Senator Sherrod Brown of Ohio held off Josh Mandel, the Republican state treasurer, weathering an onslaught of negative advertising from outside groups to keep a seat for Democrats in a presidential battleground that Republicans were counting on.

In New York, Senator Kirsten Gillibrand, a Democrat, cruised to re-election. Senator Robert Menendez, Democrat of New Jersey, was also easily re-elected.

Politics, Legislation and Economy News

Politics / Legislation  :   Rule Of Law – Women’s Rights –  Reproductive Rights

 New Todd Akin Videos Reveal His  Dystopian Nightmare Vision of America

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Todd Akin is scared.
Photo by Whitney Curtis/Getty Images

After becoming a national scandal with his claims that “legitimate rape” cannot result in pregnancy, Rep. Todd Akin has been slowly regaining lost ground in the contest against incumbent Sen. Claire McCaskill for a Missouri Senate seat. Akin’s strategy has been to characterize the remark as a mere misspeaking that is not indicative of his larger character, and the strategy must be working, because at least one poll has him up by one percentage point.

But the left-wing PAC American Bridge 21st Century pointed me toward some C-SPAN videos that make it very difficult to take the “legitimate rape” thing as an anomaly.

One revealing glimpse into the Akin worldview: May 24, 2005, Akin’s speech denouncing stem cell research on the House floor. It’s a marvel of right-wing paranoia in which he fantasizes about what will happen if stem cell research continues—if it reaches what he calls “step three”—based on a story about harvesting organs from real humans that his daughter wrote:

My own daughter wrote a little story—I will read it—about step three. “I live with 40 others in a compound, supervised by cool, efficient orderlies. Instead of playing, I stood pondering a troubling dream from the night before. It was of a loving father, giving his child a name. I’ve always been just 5-25-61-B.”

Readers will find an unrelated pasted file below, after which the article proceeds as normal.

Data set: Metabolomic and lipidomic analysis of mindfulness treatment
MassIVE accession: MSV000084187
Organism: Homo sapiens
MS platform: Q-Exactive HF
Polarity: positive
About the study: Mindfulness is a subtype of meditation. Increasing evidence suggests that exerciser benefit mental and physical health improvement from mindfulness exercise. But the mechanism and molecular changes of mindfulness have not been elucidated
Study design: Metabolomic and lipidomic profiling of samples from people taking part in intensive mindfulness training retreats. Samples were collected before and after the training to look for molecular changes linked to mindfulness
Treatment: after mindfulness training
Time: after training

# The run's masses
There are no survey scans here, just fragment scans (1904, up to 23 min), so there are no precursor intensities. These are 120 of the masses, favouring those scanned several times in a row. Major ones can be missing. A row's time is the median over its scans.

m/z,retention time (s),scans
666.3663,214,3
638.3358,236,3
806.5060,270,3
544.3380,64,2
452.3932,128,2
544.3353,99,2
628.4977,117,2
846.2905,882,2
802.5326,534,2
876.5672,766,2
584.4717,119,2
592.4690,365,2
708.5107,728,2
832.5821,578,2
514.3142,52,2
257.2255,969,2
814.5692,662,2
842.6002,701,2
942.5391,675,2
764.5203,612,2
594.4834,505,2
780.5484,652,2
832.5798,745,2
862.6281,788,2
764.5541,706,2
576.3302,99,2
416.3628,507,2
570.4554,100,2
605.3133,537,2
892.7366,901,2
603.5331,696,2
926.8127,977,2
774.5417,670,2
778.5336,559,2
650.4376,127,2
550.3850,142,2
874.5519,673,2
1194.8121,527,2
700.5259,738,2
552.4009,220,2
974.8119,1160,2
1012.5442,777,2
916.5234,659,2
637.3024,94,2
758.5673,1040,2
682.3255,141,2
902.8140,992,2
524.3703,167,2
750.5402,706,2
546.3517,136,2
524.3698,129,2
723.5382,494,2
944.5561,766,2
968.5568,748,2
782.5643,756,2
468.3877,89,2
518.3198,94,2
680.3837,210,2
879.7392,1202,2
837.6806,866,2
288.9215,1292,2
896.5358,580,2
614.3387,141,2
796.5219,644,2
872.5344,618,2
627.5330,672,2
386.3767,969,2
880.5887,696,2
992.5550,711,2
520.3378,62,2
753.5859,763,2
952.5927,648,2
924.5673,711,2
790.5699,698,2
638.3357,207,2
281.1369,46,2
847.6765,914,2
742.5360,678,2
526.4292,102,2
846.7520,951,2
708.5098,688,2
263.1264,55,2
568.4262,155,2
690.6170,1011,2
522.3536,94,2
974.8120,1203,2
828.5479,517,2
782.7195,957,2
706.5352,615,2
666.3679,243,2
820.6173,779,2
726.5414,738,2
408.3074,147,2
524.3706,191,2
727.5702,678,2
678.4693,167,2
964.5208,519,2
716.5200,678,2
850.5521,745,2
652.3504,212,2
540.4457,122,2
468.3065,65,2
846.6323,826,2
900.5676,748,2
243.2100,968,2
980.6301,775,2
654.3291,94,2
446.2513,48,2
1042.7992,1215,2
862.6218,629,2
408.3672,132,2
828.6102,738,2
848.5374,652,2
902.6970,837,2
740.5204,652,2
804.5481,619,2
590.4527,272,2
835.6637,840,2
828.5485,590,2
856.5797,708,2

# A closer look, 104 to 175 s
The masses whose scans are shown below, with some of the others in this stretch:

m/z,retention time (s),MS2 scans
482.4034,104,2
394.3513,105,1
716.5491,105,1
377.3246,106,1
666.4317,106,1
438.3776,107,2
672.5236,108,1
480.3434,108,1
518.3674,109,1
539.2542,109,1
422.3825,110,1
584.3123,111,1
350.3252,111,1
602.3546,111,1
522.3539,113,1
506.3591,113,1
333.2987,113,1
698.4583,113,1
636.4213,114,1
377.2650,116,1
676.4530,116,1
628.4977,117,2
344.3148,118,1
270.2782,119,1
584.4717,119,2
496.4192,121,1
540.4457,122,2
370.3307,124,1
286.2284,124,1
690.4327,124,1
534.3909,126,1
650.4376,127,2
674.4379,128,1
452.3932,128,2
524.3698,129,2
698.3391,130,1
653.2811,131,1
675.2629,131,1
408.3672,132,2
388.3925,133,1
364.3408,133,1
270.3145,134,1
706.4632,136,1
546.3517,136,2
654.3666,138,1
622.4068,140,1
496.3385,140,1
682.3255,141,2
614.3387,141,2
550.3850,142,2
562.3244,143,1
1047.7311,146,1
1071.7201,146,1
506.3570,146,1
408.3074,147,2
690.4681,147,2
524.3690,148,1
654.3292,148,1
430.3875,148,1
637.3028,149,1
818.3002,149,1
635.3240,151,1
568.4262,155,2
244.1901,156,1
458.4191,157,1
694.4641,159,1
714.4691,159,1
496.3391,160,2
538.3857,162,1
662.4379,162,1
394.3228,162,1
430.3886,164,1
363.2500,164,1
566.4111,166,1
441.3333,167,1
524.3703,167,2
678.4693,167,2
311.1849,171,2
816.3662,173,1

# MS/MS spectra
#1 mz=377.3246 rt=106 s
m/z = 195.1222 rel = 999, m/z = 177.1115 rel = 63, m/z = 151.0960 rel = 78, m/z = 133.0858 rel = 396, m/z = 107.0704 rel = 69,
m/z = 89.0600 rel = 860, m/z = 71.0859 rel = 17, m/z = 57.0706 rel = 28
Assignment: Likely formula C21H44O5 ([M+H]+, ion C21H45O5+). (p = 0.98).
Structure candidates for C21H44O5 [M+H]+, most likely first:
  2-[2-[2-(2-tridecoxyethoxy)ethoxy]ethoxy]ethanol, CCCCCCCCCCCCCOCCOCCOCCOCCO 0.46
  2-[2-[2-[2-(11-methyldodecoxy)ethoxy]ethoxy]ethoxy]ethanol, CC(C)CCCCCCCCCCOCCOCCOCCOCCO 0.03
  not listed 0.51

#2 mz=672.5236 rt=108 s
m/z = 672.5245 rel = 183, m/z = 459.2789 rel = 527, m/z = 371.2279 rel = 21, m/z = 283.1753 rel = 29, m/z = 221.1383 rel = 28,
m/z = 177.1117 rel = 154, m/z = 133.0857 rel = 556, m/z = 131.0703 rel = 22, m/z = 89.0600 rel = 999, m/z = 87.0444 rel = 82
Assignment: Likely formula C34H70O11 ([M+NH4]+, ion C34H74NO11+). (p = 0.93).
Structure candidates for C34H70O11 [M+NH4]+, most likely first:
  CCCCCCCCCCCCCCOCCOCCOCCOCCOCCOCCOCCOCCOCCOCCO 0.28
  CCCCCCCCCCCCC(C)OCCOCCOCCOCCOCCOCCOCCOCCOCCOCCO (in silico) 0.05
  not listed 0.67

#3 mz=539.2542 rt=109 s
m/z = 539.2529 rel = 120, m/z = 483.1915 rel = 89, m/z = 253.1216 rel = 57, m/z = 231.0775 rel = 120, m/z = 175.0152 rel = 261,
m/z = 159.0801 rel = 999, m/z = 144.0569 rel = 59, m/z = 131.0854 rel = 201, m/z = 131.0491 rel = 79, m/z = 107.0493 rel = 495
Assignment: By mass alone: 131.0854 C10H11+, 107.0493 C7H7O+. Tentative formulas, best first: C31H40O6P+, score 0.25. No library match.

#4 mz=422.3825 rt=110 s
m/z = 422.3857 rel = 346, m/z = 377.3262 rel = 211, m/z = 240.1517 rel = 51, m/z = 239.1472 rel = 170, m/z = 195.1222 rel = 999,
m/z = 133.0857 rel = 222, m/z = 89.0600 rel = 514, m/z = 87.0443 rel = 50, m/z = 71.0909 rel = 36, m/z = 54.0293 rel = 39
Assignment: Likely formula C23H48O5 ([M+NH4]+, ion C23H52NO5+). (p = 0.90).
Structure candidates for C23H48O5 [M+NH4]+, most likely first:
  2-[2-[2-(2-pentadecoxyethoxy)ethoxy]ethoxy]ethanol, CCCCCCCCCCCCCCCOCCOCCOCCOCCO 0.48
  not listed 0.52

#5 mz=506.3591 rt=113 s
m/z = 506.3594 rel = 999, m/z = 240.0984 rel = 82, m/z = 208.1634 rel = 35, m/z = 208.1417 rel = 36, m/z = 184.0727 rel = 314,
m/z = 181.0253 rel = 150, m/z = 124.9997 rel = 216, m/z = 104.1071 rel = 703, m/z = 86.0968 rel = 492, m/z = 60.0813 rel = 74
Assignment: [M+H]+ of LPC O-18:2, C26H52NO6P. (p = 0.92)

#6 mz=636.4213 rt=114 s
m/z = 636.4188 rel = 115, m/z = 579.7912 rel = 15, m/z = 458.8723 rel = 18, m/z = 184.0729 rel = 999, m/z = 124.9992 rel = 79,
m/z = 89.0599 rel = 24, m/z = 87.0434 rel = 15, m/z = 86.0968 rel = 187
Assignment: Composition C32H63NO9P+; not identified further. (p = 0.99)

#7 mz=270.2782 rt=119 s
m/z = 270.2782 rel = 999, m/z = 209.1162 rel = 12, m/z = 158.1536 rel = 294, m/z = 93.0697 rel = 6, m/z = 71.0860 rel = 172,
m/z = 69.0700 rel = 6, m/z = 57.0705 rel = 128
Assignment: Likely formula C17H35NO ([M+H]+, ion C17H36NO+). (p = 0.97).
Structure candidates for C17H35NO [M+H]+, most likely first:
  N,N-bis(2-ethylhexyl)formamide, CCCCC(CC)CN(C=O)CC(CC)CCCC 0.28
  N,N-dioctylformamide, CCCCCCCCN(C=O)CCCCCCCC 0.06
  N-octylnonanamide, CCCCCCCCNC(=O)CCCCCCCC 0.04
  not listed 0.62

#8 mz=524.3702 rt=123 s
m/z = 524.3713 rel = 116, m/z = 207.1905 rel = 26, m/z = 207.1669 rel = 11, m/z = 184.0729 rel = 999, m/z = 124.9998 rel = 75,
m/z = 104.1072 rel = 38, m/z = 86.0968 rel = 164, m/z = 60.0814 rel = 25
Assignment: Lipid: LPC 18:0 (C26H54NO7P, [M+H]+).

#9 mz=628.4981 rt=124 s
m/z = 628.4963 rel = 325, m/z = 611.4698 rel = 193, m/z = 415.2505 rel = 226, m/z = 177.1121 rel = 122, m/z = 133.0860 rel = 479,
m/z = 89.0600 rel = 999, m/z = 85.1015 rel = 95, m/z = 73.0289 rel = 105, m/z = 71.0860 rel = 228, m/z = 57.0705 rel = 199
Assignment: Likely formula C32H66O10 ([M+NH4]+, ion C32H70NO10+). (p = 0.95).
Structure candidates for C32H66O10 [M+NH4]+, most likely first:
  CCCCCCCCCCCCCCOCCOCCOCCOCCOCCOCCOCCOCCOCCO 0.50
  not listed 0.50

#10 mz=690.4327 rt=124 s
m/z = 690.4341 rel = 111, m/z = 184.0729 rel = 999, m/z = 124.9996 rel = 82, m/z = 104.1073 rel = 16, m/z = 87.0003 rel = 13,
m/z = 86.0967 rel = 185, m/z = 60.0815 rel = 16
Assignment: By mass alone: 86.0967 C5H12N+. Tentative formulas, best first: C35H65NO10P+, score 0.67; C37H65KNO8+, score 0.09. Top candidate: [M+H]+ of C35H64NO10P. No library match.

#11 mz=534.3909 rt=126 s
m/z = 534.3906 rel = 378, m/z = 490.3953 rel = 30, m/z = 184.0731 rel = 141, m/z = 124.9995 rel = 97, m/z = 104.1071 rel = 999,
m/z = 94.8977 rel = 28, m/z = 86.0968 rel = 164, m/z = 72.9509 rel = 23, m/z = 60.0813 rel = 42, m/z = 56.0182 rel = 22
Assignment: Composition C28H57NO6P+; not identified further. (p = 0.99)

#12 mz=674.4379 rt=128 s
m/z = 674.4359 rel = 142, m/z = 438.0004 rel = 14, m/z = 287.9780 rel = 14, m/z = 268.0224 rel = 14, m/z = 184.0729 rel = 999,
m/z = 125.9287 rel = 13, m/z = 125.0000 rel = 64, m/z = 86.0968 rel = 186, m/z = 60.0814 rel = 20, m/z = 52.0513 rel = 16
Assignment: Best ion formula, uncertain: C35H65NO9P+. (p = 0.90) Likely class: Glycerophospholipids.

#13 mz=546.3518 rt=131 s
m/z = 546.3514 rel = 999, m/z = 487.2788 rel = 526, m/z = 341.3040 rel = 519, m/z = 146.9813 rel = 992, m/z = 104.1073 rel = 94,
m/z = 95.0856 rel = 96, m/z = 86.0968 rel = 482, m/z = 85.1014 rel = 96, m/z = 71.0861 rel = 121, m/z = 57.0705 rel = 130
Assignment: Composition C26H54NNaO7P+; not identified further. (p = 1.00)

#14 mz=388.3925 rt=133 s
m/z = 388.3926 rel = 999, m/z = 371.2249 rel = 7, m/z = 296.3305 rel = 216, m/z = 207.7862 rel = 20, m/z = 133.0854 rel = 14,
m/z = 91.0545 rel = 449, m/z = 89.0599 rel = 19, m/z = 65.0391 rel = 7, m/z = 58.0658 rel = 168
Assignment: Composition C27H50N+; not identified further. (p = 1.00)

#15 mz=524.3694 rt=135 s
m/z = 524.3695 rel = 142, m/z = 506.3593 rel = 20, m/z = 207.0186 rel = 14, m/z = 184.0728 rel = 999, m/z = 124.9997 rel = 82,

Looks like someone’s been reading Never Let Me Go.

Here’s a clip of the speech, in which he also drops this gem of a quote characterizing women as climate control and food distribution systems: “Now an embryo may seem like some scientific or laboratory term, but in fact the embryo contains the unique information that defines a person. All you add is food and climate control, and some time, and the embryo becomes you or me.”

Daily Kos did some minor reporting on Akin’s weird ideas about abortion providers, but watching the full speech Akin gave on Jan. 22, 2008, reveals that his statement, “And yet we have terrorists in our own culture called abortionists,” is just a minor part of an elaborate fantasy about who abortion providers are, what they do, and why they do it.

Who wants to be at the very bottom of the food chain of the medical profession? And what sort of places do these bottom-of-the-food-chain doctors work in? Places that are really a pit. You find that along with the culture of death go all kinds of other law-breaking: not following good sanitary procedure, giving abortions to women who are not actually pregnant, cheating on taxes, all these kinds of things, misuse of anesthetics so that people die or almost die. All of these things are common practice, and all of that information is available for America.

It is clearly lost on Akin that the image he’s invoking—of dirty clinics that operate illegally and misuse pain medication—is the reality he’s trying to create. He wants to ban abortion, which is a surefire way to get a whole bunch of  illegal, underground clinics that aren’t held accountable to standard medical practice. If you want clean, safe abortion, you need it to be legal.